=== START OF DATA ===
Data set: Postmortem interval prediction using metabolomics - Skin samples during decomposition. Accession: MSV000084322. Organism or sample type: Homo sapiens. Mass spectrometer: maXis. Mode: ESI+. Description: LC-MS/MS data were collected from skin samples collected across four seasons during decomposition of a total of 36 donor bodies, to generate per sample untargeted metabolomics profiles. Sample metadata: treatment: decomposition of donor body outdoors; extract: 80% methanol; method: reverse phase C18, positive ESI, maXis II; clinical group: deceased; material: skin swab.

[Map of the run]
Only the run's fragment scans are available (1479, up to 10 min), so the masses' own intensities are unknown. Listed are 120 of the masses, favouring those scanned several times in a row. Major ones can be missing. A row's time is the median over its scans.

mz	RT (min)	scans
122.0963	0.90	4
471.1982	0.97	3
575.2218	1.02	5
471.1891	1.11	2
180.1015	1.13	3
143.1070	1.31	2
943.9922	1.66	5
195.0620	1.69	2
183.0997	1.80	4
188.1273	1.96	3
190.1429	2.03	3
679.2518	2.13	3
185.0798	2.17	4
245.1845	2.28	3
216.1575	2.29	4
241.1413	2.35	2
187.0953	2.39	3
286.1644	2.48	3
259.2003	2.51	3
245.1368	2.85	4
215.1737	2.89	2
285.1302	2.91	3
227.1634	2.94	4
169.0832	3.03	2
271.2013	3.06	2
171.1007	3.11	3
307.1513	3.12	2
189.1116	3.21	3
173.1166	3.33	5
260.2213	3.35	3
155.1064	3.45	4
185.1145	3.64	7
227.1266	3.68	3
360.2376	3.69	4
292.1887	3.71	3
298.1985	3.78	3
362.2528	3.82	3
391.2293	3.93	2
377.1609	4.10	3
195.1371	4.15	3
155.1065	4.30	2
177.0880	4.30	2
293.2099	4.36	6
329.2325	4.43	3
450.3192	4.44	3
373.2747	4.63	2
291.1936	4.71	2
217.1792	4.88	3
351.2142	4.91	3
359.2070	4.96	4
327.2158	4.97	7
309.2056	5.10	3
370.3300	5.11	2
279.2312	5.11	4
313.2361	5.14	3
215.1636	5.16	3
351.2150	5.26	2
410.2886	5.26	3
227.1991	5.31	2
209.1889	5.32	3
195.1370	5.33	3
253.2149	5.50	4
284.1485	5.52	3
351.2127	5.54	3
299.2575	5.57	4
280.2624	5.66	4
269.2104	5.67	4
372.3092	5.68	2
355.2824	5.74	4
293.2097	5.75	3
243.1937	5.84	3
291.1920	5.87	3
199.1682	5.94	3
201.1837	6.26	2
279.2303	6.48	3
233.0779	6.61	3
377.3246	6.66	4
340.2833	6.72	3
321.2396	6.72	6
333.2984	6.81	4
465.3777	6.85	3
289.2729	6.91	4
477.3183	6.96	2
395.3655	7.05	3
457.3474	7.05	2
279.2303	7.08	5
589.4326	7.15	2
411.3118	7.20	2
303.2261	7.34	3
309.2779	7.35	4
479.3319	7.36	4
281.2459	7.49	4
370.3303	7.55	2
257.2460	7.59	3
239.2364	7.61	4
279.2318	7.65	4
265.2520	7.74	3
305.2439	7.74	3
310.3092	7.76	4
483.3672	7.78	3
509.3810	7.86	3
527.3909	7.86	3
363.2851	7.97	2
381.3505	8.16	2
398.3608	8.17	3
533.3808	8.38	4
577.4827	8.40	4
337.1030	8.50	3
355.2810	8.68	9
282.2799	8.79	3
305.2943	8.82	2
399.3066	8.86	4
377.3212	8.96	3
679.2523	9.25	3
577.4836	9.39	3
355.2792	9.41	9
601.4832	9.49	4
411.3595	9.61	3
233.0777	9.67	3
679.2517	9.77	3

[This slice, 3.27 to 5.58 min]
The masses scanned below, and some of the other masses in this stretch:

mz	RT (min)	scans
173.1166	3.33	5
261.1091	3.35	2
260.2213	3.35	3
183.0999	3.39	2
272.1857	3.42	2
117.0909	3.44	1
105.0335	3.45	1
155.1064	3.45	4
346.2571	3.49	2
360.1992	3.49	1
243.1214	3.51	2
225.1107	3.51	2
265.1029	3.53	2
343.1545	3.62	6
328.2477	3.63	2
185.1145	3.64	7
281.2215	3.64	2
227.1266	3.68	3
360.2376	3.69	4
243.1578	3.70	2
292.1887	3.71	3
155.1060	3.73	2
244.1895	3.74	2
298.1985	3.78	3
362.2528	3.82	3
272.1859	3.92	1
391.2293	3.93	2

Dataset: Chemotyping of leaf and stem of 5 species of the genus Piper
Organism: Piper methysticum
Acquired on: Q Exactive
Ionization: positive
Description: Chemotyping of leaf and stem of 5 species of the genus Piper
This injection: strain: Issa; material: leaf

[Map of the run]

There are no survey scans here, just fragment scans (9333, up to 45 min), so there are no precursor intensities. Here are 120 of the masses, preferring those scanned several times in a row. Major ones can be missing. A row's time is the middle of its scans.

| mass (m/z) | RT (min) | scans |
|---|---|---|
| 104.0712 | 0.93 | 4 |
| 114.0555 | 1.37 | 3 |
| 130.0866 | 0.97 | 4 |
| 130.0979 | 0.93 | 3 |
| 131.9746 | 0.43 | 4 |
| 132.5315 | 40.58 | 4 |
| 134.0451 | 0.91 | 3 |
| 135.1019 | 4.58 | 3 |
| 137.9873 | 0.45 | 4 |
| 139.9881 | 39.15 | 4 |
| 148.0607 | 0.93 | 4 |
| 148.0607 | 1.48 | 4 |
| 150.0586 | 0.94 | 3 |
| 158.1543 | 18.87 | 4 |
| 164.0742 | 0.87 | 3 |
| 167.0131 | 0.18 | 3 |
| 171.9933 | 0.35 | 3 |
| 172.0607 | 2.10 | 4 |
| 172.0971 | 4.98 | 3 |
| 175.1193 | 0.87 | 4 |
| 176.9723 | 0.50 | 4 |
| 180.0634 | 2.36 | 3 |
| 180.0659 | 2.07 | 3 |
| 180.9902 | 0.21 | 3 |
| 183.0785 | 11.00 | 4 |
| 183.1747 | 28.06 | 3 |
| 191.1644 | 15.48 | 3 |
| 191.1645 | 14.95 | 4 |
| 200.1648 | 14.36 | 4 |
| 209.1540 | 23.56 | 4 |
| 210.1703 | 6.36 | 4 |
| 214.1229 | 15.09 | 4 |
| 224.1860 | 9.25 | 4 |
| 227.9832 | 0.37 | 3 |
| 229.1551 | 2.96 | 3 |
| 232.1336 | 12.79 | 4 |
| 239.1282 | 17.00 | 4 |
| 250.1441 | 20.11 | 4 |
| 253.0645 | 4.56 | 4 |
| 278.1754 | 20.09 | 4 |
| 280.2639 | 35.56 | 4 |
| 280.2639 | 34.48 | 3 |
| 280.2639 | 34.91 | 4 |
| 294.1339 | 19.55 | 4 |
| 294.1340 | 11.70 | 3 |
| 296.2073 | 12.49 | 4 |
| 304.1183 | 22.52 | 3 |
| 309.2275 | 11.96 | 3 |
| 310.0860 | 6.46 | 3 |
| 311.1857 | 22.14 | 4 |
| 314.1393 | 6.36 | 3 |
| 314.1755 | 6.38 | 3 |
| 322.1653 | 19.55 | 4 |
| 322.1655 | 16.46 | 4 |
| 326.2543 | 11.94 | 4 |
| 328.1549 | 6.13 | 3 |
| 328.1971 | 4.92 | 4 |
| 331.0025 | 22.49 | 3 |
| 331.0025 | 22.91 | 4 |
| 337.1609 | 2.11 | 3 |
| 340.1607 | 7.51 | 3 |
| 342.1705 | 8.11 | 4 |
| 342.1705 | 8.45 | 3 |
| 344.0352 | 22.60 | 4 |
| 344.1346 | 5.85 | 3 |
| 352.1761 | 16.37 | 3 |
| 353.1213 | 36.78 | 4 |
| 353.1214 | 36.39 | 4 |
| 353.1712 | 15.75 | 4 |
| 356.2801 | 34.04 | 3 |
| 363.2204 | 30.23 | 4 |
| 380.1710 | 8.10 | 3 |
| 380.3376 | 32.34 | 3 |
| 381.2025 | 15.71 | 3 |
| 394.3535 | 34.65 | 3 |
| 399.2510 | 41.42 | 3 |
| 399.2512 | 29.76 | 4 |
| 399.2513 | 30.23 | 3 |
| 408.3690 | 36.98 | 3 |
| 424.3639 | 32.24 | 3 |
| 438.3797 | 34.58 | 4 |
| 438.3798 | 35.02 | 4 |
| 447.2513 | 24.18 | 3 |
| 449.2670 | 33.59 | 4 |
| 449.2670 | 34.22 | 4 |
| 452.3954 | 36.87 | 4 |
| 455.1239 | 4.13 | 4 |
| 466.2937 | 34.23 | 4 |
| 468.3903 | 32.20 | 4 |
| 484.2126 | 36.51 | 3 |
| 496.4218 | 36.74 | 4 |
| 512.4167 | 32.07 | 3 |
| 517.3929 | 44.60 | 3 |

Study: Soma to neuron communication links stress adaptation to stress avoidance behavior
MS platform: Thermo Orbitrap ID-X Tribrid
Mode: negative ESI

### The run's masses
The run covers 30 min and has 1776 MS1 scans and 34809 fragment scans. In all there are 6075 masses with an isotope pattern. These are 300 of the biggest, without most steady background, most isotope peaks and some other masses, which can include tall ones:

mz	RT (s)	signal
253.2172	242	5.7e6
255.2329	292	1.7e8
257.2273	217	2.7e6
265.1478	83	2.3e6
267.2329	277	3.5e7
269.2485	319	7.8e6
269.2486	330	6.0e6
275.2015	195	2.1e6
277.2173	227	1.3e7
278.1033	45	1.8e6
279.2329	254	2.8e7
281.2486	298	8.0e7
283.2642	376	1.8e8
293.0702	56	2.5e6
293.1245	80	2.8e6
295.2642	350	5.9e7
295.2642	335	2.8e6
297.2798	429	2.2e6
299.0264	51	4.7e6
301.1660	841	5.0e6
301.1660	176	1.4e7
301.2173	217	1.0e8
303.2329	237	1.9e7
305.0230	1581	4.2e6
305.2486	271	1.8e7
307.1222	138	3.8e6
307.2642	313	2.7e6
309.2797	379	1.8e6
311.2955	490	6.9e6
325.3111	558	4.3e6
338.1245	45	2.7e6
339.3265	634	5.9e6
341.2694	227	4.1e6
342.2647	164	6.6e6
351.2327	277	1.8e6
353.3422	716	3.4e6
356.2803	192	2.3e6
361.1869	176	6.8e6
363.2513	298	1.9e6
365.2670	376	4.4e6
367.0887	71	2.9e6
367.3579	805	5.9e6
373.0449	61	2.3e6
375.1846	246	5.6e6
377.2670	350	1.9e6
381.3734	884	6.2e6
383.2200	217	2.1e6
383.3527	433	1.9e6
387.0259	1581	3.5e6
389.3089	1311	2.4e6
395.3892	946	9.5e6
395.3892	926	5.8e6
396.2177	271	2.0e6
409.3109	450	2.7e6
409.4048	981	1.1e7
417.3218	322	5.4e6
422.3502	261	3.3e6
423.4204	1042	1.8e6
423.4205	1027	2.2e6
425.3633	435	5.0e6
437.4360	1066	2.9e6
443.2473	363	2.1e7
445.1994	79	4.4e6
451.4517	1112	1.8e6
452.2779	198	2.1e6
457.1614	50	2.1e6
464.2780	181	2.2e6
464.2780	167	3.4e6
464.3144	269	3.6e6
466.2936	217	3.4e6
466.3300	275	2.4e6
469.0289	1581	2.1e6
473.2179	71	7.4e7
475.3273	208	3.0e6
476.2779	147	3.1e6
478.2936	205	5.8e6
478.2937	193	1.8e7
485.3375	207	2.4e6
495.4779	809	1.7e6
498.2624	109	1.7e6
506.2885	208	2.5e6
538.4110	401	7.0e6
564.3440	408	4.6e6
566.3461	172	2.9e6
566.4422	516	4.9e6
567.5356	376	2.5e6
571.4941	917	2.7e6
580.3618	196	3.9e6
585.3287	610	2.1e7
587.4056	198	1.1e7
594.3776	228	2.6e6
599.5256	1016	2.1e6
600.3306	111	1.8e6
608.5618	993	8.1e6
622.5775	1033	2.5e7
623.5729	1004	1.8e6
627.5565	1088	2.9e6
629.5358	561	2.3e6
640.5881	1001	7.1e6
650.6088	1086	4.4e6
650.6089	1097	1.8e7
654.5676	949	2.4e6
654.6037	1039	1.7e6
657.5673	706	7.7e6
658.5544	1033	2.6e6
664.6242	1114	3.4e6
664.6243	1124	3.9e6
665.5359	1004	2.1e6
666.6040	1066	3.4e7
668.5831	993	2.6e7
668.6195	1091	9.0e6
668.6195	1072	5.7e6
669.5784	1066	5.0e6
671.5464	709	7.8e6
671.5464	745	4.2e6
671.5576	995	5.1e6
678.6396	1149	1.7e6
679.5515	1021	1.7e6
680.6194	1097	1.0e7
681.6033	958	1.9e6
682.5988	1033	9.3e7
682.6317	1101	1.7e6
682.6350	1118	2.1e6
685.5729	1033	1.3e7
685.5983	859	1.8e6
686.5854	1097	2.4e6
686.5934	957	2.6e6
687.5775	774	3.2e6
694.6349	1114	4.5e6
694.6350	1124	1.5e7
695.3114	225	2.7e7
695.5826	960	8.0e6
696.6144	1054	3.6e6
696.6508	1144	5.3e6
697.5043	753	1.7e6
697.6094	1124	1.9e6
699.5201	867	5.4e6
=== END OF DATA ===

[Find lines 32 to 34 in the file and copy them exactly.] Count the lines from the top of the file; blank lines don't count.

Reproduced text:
189.1116	3.21	3
173.1166	3.33	5
260.2213	3.35	3